THE BLOG
07/30/2009 05:12 am ET Updated Mar 19, 2015

How To Use A To-Do List Effectively

In previous posts, we talked about the multi-tasking challenge, and suggested some ways to substitute multi-goaling instead. Two weeks ago, we began looking at why to-do lists don't work, and then added the disclaimer "unless, of course, they do."

Here are a few thoughts about how to-do lists can work effectively.

A critical distinction to keep in mind is tracking the outcomes you want to produce vs. the actions that will be required to get there. Over the years, I have seen literally thousands of to-do lists that were mishmashes of goals, outcomes, projects and simply action steps.

"Buy bread" could just as easily be sitting next to "draft 2010 budget." At least both of these started with verbs. More often than not, I have seen even more succinct items: "bread," "budget," "sales goal."

Have you ever written something down, come to it later, and then wondered what the heck it means? Come on, tell the truth now. "Call Fred" could have meant something when you wrote it down and now just languishes as a nice concept, but you can't remember 'Fred who?' or about what? Clearly, "Call Fred about XYZ project" will be more helpful.

How about a phone number sitting on the list with no other notation? Oh dear - whose number is this? Do you call the number or just throw it away, hoping they'll call you if it's important.

And, as noted in earlier posts, we've all had those days when you get a ton of "things" done and still fell like you made little to no progress.

Here's some simple advice about how to create a little more order in the mishmash, and how to make certain you are making some kind of meaningful progress.

To start with, do you have a set of clearly articulated personal and professional goals? What are you trying to accomplish in what period of time and why? If not, most of this advice will be pretty meaningless. As I'm fond of saying, "if you don't know where you are going, any road will do."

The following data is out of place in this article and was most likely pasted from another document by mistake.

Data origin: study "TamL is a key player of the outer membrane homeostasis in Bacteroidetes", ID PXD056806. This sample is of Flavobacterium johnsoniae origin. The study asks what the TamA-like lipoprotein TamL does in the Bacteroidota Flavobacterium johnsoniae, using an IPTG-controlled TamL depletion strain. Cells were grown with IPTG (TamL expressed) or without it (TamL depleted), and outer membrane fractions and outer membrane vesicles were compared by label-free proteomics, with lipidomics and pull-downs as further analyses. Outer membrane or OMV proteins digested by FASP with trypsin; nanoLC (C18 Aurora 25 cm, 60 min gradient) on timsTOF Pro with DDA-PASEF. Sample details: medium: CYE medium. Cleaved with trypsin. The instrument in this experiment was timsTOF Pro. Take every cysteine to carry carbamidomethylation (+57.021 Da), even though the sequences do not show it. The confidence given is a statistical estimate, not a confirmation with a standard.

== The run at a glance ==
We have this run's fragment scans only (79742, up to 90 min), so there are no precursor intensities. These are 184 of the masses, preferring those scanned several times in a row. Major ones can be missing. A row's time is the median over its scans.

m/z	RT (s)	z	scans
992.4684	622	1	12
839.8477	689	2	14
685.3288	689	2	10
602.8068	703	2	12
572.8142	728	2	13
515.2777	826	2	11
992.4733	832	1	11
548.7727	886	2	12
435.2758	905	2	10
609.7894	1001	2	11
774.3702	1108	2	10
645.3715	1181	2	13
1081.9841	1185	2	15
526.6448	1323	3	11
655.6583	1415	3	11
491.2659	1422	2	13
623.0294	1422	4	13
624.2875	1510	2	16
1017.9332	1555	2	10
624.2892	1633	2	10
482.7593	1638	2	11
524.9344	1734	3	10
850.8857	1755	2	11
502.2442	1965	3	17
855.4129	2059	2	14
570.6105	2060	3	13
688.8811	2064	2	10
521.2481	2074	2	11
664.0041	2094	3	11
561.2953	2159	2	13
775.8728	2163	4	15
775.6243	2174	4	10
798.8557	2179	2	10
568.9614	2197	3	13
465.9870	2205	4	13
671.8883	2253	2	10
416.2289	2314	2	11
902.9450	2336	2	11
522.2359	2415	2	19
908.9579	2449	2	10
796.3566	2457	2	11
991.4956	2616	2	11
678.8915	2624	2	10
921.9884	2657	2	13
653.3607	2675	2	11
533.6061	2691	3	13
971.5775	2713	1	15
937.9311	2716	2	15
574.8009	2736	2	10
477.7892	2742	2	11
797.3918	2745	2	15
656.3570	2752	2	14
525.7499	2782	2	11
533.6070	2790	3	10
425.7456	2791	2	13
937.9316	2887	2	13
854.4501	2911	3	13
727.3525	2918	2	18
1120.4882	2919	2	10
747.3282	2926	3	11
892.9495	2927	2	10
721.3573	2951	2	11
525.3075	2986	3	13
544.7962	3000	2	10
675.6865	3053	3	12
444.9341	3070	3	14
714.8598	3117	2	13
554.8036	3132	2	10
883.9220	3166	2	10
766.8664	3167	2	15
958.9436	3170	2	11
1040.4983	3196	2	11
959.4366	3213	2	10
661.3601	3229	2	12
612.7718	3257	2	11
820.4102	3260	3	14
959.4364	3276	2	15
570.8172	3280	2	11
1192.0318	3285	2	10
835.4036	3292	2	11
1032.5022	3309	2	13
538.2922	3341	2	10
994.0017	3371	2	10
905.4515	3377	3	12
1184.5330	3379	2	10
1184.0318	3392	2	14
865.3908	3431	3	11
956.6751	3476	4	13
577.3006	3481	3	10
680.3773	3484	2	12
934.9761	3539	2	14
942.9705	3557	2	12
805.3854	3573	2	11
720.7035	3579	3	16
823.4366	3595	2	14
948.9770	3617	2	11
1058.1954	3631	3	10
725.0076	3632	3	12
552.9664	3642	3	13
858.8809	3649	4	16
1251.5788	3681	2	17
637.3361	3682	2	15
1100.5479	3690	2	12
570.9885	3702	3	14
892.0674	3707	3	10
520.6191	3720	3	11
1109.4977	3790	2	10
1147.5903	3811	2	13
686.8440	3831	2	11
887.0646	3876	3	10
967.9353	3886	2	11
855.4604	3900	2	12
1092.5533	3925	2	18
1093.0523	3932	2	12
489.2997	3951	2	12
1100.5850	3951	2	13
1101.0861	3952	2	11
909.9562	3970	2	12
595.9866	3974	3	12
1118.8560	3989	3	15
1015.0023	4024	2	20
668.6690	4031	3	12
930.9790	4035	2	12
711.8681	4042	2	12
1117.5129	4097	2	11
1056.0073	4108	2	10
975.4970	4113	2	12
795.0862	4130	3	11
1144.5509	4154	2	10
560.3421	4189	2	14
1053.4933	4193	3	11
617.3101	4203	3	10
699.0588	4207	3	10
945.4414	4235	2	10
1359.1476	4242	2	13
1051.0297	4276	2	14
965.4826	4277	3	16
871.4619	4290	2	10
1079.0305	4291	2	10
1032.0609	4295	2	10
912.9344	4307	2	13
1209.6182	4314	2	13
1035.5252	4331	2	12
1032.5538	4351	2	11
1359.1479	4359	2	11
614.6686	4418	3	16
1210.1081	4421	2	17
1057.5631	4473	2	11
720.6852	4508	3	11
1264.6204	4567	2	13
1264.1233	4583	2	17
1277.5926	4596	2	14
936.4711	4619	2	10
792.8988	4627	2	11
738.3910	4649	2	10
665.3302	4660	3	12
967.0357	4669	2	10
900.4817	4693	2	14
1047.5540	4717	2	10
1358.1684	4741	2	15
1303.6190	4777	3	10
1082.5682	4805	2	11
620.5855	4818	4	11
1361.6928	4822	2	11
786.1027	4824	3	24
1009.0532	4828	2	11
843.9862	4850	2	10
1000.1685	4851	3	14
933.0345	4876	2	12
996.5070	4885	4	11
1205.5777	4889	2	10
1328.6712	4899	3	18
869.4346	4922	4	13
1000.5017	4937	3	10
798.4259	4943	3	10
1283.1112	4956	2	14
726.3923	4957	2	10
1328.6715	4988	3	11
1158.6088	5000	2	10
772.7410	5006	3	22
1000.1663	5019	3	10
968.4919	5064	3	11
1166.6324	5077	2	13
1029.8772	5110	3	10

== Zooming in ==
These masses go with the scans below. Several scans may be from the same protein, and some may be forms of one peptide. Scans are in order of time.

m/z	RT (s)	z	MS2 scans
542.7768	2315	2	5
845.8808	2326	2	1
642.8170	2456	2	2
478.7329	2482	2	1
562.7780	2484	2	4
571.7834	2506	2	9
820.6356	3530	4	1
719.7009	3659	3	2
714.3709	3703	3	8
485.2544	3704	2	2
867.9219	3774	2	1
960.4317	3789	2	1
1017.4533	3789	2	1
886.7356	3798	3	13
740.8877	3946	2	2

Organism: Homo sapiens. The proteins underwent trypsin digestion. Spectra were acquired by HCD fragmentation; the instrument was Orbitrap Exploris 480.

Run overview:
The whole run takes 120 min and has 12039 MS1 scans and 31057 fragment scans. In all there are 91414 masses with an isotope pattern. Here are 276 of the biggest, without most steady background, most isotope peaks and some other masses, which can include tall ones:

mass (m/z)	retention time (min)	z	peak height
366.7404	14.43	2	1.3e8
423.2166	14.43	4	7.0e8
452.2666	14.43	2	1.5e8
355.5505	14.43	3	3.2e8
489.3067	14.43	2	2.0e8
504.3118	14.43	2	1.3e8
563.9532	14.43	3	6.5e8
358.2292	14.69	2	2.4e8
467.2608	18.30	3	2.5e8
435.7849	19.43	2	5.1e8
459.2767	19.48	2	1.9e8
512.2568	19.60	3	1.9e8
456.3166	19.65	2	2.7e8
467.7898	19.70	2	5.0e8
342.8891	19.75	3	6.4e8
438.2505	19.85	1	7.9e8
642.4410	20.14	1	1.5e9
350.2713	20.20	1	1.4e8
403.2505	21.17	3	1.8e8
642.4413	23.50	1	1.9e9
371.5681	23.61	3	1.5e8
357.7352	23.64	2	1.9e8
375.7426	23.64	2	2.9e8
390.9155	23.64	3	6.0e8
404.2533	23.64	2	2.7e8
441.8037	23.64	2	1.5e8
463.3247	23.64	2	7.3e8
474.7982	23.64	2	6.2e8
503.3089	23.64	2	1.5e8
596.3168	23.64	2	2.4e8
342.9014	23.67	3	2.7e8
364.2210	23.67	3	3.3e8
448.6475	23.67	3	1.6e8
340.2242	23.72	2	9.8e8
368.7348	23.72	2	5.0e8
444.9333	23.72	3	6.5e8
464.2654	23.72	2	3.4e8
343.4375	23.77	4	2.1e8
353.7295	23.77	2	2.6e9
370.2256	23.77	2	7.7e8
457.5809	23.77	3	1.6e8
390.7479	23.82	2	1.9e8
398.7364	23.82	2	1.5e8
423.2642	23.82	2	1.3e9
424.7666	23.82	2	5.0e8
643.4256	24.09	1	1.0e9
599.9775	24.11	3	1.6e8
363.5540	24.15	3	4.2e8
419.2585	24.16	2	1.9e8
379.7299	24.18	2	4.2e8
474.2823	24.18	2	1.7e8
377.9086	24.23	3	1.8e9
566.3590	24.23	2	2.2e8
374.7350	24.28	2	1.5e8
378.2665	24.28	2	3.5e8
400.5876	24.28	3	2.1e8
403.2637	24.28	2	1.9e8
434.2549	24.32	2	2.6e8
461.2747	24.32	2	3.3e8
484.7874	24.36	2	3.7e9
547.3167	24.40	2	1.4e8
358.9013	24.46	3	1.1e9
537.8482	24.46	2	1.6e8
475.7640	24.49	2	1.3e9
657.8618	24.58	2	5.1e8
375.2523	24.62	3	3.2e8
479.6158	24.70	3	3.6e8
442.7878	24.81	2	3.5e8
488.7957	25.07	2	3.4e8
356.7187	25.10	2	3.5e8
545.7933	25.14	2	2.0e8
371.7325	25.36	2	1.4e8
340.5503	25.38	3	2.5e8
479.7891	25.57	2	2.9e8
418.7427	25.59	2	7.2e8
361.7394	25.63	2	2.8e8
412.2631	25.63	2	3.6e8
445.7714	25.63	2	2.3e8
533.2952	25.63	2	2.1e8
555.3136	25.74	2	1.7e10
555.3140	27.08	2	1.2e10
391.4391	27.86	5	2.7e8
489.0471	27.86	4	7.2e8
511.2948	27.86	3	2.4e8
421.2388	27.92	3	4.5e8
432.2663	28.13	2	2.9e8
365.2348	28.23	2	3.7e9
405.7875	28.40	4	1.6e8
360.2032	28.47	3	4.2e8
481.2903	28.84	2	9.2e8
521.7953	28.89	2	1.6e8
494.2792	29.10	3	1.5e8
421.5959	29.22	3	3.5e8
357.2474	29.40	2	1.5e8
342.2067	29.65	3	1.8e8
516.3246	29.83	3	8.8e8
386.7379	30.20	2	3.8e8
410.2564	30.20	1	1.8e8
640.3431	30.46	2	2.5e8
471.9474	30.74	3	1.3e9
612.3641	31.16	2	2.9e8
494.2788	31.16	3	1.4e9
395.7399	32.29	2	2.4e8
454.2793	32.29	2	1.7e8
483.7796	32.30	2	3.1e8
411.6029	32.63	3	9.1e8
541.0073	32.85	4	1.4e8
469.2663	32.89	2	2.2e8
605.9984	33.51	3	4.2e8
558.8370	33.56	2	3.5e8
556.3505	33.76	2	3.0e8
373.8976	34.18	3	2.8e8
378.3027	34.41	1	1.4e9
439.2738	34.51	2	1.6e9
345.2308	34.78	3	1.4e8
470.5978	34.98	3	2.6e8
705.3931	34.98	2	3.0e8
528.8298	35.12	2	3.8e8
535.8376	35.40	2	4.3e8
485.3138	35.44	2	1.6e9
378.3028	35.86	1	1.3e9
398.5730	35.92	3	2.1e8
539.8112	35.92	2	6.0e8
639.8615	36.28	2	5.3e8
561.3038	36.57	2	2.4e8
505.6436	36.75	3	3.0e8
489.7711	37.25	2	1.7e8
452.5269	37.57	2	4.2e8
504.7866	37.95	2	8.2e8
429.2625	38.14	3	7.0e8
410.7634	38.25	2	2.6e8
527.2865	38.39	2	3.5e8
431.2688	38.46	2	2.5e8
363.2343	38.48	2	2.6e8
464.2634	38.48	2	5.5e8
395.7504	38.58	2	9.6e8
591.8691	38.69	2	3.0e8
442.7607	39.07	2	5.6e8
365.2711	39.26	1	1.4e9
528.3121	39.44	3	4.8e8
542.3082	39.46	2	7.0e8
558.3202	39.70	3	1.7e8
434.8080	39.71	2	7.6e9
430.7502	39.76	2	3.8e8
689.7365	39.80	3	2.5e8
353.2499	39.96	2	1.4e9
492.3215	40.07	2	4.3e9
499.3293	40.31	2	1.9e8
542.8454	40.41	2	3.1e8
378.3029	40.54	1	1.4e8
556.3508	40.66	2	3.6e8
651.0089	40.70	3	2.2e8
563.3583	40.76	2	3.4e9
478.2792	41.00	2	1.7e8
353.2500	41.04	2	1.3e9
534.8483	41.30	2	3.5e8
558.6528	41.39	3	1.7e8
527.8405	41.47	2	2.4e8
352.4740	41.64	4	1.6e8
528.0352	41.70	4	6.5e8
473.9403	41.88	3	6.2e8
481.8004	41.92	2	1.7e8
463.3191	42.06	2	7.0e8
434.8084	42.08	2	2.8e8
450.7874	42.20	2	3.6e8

1) Determine which areas of your personal and professional life are important to you. A couple of months ago, we gave you some tips about how to determine what areas of life are important to you and how to set goals in those areas. Clarify what areas of life are most important to you (Health, Wealth, Personal Growth, Spiritual Growth, Relationships, Family, Career, Service, etc) and set a goal or two for each area.

2) Be clear what it is you are trying to accomplish and why. In earlier posts, we have distinguished between what you want and why you want it. That's a pretty important distinction right there - just look at what you are focused on, why it's important to you, and you may find that some of those goals or tasks just go away because they aren't really all that important.

3) Determine what projects you will have to complete in order to move you toward accomplishing the goal. Make a list of those projects that are important to you personally and professionally.

4) Create separate lists for each key area. Now that you know what's important to you, keep one list of your important goals, another list of projects you will have to complete in order to move you toward each goal, and a third list of action steps you can choose from.